Monday, October 19, 2009

I deny the allegations and challenge the allegators

Over the years of your endeavors, the subject of conflict has lingered resolutely, seeping up from your own inner reaches, from a not inconsiderable population of students who express revulsion that stories should have to contain conflict in the first place, and from a number of bouts with you, wearing an editorial cap, wanted from an otherwise splendid writer a deeper sense of conflict than the mere, obligatory presence of opposition.

Your recent preoccupation with duality, as expressed not only in mammal but particle behavior thus leads you toward conclusions about conflict:

1) Conflict is internal within a character as well as external.  She may wish to achieve a particular goal and indeed has the opportunity to do so, but is wracked by the fear that her goal orientation has made her selfish, distanced from the needs of others.  Externally, she is faced with the debt of obligation to succeed placed upon her by family, school, law firm, gender, etc.

2) There is a default duality between action and inaction (Just ask Arjuna in The Bhagavad-Gita) which is good for starters but is not sufficient unto itself to satisfy the reader.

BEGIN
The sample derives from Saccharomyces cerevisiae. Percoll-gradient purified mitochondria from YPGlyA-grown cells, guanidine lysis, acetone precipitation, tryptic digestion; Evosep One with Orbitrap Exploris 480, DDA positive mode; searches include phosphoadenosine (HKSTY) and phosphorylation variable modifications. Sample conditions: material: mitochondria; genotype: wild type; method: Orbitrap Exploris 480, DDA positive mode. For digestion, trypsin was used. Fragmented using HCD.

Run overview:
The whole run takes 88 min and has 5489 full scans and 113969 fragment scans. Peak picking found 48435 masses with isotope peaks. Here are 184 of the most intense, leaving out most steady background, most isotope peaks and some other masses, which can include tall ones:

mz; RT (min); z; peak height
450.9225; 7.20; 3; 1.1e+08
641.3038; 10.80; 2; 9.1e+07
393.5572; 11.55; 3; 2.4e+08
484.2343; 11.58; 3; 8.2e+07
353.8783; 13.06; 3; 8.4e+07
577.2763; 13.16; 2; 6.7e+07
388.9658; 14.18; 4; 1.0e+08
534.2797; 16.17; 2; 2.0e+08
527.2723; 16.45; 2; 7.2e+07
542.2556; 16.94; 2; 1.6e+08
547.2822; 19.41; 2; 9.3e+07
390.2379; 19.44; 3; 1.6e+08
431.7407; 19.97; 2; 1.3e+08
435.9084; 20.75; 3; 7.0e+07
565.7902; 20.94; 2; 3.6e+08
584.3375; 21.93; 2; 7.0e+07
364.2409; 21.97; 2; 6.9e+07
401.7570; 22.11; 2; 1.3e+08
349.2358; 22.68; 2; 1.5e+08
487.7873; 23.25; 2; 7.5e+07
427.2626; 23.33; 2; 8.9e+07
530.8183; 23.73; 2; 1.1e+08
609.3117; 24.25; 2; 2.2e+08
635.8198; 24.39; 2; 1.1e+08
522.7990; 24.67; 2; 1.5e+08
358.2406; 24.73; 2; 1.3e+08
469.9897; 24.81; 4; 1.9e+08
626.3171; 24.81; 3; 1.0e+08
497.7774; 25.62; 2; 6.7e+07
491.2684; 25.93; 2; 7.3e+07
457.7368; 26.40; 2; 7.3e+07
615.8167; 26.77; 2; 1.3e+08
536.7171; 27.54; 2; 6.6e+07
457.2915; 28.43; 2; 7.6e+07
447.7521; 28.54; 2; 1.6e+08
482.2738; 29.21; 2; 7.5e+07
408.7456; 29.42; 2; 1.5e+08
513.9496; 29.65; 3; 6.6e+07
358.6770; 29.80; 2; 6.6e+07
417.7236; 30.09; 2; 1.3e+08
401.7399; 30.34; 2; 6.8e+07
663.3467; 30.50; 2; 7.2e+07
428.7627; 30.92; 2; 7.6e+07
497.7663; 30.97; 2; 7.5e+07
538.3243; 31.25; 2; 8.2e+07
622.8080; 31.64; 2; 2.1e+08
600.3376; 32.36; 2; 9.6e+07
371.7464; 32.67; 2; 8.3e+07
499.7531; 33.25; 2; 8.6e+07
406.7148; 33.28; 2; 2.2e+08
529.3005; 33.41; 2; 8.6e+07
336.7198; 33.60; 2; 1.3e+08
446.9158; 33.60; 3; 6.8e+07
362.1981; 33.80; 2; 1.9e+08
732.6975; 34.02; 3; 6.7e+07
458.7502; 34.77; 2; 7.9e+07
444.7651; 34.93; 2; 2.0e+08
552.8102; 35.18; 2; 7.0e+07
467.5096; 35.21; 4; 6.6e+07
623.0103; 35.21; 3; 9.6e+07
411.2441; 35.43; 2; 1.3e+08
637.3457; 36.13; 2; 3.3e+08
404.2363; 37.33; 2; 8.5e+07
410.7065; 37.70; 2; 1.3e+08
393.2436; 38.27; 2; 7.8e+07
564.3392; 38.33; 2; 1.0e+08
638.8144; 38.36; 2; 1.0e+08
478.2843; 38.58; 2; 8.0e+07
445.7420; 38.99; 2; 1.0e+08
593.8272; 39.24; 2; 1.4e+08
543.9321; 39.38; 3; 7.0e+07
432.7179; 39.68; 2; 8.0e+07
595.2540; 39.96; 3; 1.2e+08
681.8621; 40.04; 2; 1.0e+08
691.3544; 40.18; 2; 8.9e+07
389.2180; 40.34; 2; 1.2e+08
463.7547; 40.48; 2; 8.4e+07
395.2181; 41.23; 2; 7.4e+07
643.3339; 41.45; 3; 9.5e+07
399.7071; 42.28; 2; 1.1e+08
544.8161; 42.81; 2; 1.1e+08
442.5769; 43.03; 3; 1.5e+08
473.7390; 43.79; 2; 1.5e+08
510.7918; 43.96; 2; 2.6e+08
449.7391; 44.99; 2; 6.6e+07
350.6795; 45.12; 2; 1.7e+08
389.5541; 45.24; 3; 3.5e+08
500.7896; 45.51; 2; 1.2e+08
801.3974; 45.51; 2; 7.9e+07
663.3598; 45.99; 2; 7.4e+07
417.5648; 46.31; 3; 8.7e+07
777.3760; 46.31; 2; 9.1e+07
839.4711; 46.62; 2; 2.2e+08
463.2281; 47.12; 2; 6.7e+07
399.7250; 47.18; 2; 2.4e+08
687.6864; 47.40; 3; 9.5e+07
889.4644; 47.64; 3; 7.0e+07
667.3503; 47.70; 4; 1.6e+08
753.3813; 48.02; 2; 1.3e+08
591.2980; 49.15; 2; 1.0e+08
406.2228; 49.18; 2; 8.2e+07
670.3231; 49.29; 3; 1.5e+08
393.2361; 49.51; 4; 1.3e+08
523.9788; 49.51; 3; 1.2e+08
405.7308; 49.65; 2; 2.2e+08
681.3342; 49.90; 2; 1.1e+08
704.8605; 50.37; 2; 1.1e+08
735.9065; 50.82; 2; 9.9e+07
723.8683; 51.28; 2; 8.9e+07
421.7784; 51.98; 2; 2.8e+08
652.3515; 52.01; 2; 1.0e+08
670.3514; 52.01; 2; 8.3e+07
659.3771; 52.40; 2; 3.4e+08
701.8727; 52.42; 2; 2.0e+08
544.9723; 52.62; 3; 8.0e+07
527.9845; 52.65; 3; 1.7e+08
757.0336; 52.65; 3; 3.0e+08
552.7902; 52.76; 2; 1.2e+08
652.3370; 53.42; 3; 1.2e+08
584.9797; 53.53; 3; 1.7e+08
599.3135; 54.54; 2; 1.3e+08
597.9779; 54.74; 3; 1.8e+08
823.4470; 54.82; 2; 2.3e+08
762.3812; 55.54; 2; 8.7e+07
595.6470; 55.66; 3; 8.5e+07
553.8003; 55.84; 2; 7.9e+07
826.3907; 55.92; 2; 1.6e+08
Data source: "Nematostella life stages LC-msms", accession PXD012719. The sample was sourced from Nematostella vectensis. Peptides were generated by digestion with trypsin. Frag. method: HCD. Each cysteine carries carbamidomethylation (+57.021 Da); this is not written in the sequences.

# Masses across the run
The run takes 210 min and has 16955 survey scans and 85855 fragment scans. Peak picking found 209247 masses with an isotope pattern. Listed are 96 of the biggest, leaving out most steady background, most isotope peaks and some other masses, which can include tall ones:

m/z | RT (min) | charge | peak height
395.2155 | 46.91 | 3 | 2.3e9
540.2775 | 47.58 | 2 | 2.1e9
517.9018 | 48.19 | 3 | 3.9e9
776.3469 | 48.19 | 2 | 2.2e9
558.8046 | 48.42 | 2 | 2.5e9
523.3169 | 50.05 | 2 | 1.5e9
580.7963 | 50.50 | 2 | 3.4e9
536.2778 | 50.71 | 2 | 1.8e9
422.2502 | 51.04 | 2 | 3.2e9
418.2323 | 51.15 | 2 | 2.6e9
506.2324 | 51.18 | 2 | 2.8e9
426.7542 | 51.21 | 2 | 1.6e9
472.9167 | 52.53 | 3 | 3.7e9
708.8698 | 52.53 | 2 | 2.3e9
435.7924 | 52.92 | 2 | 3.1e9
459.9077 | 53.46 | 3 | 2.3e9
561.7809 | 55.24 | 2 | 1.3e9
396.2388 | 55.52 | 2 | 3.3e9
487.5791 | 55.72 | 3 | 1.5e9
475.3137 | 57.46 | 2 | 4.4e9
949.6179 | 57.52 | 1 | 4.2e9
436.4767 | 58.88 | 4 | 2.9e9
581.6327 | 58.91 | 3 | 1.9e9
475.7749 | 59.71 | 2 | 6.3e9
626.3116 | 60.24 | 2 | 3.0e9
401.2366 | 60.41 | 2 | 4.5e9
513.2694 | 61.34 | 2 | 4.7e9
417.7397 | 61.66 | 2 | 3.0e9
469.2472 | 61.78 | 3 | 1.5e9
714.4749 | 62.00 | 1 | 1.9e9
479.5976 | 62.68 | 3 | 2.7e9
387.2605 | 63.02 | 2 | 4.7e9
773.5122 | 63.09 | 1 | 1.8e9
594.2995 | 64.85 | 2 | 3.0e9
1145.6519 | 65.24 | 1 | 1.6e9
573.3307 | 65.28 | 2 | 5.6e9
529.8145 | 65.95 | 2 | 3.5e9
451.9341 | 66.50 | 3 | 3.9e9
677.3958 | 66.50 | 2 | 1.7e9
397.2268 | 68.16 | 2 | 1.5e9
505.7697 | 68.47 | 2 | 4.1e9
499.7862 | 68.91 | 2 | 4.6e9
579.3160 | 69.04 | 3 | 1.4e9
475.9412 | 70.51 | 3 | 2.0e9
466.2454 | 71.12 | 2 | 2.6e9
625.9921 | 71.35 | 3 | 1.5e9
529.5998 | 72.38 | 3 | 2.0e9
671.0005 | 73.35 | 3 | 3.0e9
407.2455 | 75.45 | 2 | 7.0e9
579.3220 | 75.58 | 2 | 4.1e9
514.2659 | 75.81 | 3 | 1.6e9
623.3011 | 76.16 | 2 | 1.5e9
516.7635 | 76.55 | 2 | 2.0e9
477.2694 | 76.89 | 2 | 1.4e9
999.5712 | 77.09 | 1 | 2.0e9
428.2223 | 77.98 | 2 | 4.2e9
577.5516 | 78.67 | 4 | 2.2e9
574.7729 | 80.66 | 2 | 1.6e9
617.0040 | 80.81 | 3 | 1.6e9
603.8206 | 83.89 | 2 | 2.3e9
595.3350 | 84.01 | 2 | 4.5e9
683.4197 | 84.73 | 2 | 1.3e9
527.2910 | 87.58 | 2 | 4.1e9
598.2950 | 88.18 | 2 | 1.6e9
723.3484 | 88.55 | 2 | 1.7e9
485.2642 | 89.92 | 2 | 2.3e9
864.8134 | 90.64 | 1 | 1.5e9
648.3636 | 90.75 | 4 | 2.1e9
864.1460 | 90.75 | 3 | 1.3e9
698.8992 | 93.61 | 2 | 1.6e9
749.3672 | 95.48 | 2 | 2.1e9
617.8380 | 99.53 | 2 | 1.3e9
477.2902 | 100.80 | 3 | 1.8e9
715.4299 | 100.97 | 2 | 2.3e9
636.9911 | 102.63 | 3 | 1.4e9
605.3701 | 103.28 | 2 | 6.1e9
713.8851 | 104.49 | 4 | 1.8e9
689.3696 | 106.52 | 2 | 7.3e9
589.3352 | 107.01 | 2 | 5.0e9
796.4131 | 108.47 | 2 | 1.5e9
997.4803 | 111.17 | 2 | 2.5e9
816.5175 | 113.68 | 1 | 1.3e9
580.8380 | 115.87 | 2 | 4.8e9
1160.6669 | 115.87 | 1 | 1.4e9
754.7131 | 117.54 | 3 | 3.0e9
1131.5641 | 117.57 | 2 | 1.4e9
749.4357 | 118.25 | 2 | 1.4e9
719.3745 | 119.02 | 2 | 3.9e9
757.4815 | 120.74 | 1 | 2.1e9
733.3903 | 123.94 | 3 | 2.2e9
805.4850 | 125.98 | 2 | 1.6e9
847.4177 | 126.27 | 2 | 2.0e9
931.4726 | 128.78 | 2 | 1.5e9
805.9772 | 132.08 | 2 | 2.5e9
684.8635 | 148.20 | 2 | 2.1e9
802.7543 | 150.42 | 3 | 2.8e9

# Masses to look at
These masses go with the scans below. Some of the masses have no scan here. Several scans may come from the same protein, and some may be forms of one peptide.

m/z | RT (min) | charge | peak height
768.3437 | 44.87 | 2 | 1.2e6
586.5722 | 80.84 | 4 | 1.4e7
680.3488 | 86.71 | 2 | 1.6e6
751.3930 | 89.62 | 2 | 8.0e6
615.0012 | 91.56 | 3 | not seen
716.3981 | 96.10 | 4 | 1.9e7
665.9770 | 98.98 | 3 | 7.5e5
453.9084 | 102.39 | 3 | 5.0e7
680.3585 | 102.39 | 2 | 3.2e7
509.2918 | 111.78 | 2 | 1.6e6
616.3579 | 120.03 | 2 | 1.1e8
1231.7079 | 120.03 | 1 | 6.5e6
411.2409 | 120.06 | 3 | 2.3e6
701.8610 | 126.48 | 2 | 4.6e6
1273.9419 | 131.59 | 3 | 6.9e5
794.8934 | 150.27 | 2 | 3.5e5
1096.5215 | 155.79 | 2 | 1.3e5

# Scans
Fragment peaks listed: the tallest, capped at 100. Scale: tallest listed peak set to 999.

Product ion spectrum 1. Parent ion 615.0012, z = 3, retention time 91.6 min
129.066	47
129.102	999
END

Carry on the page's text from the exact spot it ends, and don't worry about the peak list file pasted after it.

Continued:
3) Try to tie the tin cans of motive and intent to the bumper.  What motives and intents have produced the seeming impasse that leads to lines drawn in the sand and, gulp, actions and their consequences.

4) Ask yourself why conflict must lead to emotion-driven action or lack of action.  (Just ask King Creon, uncle to Antigone.)

5) Negotiated settlements are ultimately kosher but not until hot blood has been shed and the combatants have seen some unanticipated form of consequence.

6) All conflict begins with duality of some nature.

7) Ask self how to get writers who are made uncomfortable by conflict to face up to it so that they may proceed.

8)  Conflict may come from differing ideology or even differing points of view but for it to have any impact on the reader, it must have a visceral impact upon you.  Er, gut level response.

9) The best opportunity to learn from the work and produce a measure of freshness is to bring characters to a clash over a conflict you personally are uncomfortable with.

10)  It may be all right to know the outcome up front but it is better to seem to stumble on the means by which the outcome is achieved.


Querulous Squirrel said...

I think the idea of duality may be an easier way for certain writer to back into and accept the notion of conflict; it's inherent in duality, but not always in obvious ways.

Marta said...

In fiction I try to find conflict. In real life I avoid it like mad. Don't know that I'm fully successful in either case. But I don't understand how you can write without conflict. Hell, I feel conflict just getting words on the page.